Mechanical vs Electrical Engineering: The Differences Explained
While the differences between most engineering disciplines are fairly obvious, misunderstandings are common when explaining the differences between mechanical vs electrical engineering. This is largely due to the similarities in the designs provided by both modalities, as well as how closely electrical and mechanical engineers work together in building projects. It becomes important then to understand the nuanced differences between these two engineering types in order to accurately build project scopes.
The differences can become even more blurry when it comes to how both work with power systems. There are a number of differences between the two types of engineering that can help you to place each type of engineer into their rightful place. Possessing this understanding will give you a better idea of project staffing requirements, as well as overall personnel expectations, and will help in building and executing a successful project plan.
Electrical Engineering Focuses on Power Generation
The short and simple way to categorize the primary specialty of an electrical engineer is power generation. They spend the majority of their time working with the installation of electrical equipment, including the design and testing of these systems. They are not limited to specific industries, and the work of an electrical engineer, or EE, can be found in any commercial application including industrial, medical, military, and science-based industries.
Electrical engineers are heavily dependent on using CAD software for developing and building the components they design. CAD software acts as a way to turn imagination into reality, giving EE’s the ability to test technical specifications and push the limits of known design thresholds to create new and more efficient ways to use power in a variety of applications. This positions them as experts in the use and creation of electrical energy and is indispensable in modernizing power efficiencies.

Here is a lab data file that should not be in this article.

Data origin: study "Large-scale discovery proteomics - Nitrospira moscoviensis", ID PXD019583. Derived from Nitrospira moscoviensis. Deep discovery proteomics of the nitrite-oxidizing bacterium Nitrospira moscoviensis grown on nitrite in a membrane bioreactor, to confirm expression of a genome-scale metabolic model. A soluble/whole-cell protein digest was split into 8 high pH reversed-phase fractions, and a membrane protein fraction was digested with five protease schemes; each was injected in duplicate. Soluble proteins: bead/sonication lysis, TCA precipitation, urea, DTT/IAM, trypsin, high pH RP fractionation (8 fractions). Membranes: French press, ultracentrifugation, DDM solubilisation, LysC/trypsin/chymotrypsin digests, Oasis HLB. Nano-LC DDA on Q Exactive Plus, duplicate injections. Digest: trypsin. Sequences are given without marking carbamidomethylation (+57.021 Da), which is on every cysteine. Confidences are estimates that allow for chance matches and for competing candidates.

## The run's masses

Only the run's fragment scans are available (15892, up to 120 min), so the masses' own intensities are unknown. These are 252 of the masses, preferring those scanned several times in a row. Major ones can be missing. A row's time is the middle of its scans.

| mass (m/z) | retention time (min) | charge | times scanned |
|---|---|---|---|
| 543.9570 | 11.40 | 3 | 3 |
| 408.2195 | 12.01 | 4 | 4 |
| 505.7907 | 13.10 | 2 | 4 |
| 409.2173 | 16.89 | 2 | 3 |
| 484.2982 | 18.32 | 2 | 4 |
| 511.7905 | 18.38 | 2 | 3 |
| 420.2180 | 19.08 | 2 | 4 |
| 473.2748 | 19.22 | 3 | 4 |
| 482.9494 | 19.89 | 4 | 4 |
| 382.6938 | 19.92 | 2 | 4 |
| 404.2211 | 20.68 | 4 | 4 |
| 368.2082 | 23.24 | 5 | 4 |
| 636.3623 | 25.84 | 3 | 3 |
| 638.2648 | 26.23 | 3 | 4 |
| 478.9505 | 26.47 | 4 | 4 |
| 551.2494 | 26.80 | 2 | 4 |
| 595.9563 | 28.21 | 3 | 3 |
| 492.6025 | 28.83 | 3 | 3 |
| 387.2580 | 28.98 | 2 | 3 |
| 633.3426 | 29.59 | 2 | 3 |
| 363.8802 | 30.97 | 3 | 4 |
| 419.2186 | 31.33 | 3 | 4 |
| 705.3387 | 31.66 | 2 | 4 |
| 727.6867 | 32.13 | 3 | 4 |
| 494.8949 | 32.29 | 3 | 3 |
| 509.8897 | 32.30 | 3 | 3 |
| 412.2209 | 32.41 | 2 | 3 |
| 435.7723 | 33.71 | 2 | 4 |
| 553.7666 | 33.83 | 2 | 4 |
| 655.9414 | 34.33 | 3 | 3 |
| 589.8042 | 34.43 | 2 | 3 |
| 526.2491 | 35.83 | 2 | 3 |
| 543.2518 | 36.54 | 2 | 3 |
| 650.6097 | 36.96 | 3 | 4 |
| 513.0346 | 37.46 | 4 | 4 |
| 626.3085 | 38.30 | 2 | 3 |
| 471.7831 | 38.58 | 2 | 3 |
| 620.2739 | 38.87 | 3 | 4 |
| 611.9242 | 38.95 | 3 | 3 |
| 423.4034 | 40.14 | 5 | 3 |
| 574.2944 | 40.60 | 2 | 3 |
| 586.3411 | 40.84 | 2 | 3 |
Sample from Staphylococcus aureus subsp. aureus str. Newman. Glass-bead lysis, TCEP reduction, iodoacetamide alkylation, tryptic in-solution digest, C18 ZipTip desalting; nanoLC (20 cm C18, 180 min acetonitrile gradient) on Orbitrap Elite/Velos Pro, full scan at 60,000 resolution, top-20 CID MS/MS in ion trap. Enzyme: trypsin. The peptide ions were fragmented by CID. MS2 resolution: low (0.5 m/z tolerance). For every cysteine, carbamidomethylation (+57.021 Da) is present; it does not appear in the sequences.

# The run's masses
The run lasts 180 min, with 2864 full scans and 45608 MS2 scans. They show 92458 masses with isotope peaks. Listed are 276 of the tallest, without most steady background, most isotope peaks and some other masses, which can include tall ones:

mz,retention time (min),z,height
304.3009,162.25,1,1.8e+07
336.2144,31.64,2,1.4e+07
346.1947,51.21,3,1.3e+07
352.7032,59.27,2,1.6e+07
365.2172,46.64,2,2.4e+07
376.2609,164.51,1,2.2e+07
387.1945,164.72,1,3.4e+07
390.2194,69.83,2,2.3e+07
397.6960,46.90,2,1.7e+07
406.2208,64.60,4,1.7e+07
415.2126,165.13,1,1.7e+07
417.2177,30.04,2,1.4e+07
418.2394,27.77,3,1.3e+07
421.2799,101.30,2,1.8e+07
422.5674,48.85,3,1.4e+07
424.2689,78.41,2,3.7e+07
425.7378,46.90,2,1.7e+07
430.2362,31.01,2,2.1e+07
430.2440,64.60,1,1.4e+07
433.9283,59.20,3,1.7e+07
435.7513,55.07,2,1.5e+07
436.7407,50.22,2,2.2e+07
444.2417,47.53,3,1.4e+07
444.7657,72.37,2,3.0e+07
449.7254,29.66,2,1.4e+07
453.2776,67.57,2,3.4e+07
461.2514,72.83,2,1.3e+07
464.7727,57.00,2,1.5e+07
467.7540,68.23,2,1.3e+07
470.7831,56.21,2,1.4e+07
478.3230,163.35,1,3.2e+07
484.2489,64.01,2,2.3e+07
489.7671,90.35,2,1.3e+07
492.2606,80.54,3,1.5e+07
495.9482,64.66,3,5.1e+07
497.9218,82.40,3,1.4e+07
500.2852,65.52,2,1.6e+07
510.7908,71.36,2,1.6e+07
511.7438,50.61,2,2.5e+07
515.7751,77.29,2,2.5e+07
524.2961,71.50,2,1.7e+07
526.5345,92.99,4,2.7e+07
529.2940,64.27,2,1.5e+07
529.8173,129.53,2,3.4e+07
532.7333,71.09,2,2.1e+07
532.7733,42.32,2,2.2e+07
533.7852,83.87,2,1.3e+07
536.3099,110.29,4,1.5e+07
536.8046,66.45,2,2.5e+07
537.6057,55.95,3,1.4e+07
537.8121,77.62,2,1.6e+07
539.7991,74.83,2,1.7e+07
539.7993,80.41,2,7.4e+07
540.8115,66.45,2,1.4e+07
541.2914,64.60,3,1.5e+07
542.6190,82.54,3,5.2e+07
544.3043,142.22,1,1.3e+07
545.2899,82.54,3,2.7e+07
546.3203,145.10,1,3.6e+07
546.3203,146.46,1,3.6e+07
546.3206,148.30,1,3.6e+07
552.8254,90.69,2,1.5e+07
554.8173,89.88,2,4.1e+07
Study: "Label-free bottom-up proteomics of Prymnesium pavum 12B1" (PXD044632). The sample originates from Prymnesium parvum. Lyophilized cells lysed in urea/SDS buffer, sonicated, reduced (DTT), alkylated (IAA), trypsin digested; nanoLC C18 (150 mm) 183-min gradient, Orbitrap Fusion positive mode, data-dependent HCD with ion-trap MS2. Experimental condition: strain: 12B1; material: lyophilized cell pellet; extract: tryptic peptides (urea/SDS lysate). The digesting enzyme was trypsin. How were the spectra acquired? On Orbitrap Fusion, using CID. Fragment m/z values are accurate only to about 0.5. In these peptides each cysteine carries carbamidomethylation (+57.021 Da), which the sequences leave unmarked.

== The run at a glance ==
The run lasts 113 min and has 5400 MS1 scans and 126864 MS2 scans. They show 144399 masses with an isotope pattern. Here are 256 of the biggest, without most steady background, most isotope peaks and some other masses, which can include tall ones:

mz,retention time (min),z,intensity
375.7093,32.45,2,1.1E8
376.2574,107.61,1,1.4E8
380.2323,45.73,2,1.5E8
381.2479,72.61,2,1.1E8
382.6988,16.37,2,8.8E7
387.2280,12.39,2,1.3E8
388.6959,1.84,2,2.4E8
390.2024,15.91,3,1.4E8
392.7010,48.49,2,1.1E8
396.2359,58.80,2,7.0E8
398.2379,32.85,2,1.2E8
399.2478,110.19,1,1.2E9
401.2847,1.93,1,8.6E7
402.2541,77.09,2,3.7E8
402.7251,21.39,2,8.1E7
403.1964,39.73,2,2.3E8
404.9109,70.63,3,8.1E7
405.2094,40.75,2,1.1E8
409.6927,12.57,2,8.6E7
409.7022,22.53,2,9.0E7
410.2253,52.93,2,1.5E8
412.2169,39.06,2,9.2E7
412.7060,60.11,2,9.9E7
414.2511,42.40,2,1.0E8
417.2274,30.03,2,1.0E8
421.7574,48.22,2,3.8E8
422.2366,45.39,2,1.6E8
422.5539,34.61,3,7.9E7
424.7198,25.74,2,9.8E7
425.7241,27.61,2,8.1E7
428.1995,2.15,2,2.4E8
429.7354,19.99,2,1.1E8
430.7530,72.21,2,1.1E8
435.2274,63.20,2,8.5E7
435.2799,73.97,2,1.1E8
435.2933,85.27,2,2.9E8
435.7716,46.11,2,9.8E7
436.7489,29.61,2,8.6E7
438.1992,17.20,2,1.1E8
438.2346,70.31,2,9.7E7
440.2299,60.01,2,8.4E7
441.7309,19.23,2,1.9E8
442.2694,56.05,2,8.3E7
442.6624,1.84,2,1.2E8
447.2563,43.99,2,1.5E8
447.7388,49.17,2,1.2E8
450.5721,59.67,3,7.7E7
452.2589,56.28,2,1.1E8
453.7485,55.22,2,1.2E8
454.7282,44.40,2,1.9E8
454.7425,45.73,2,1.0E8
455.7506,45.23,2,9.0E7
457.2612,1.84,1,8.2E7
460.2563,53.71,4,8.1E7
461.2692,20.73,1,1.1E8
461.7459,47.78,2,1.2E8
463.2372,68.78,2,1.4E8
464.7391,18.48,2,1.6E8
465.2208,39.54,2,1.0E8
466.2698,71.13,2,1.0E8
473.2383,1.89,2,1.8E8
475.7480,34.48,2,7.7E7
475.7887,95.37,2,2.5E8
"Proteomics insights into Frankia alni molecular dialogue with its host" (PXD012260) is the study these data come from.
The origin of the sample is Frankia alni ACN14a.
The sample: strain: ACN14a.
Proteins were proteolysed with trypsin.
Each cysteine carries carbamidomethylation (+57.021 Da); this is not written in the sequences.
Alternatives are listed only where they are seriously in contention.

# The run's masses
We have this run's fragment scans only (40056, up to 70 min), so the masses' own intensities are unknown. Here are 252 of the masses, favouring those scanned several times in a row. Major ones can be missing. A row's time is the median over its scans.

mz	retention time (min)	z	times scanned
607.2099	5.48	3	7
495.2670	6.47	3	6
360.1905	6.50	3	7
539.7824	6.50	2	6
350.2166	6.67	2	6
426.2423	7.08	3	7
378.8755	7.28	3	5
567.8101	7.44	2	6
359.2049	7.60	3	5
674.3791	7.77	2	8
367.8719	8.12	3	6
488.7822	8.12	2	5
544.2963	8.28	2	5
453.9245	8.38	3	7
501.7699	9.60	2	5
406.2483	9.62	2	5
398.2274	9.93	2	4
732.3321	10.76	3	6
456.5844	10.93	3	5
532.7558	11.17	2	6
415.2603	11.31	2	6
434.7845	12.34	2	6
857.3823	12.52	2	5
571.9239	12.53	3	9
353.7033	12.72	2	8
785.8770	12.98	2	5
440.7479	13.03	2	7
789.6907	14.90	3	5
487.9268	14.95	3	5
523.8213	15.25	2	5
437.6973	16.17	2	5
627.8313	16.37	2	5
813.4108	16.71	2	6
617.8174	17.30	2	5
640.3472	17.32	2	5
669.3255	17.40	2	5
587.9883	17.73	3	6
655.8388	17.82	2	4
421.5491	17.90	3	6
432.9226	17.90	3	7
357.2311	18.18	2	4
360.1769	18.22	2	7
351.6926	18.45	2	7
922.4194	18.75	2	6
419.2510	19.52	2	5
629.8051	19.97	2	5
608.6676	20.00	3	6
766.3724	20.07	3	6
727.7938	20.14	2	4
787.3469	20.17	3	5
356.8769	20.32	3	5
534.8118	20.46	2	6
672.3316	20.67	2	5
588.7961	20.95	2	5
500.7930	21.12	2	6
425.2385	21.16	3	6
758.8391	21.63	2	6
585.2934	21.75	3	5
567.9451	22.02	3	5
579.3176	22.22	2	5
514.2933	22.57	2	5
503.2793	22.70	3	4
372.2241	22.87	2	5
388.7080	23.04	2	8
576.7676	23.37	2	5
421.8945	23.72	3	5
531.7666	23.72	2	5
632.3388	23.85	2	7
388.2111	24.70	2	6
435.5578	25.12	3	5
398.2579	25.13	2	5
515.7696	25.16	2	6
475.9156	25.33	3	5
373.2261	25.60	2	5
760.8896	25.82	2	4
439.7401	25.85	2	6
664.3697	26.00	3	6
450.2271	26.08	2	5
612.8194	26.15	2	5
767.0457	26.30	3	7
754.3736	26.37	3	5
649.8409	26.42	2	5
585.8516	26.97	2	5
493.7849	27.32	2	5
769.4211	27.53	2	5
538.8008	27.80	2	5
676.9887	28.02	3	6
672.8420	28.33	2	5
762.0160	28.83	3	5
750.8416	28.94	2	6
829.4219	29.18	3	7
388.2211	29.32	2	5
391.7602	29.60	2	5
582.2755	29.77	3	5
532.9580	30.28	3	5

Electrical engineers can also be thought of as a logical link between computer engineering and mechanical engineering. Where most other types of engineering will have limited programming experience, the typical EE will have a significant amount of programming knowledge that comes into play in certain applications, in particular automation and robotics. This makes them in some ways part-time computer engineers as well.
Mechanical Engineering Focuses on Power Applications
The career of the mechanical engineer, or ME, is one that is built around molding a combination of parts and pieces into a piece of productive machinery. Like EE’s, ME’s are instrumental in the design, testing, and implementation stages of equipment. Mechanical engineers are expected to create or interpret blueprints, schematics, and technical drawings to create the best equipment fit for any particular product application of the project.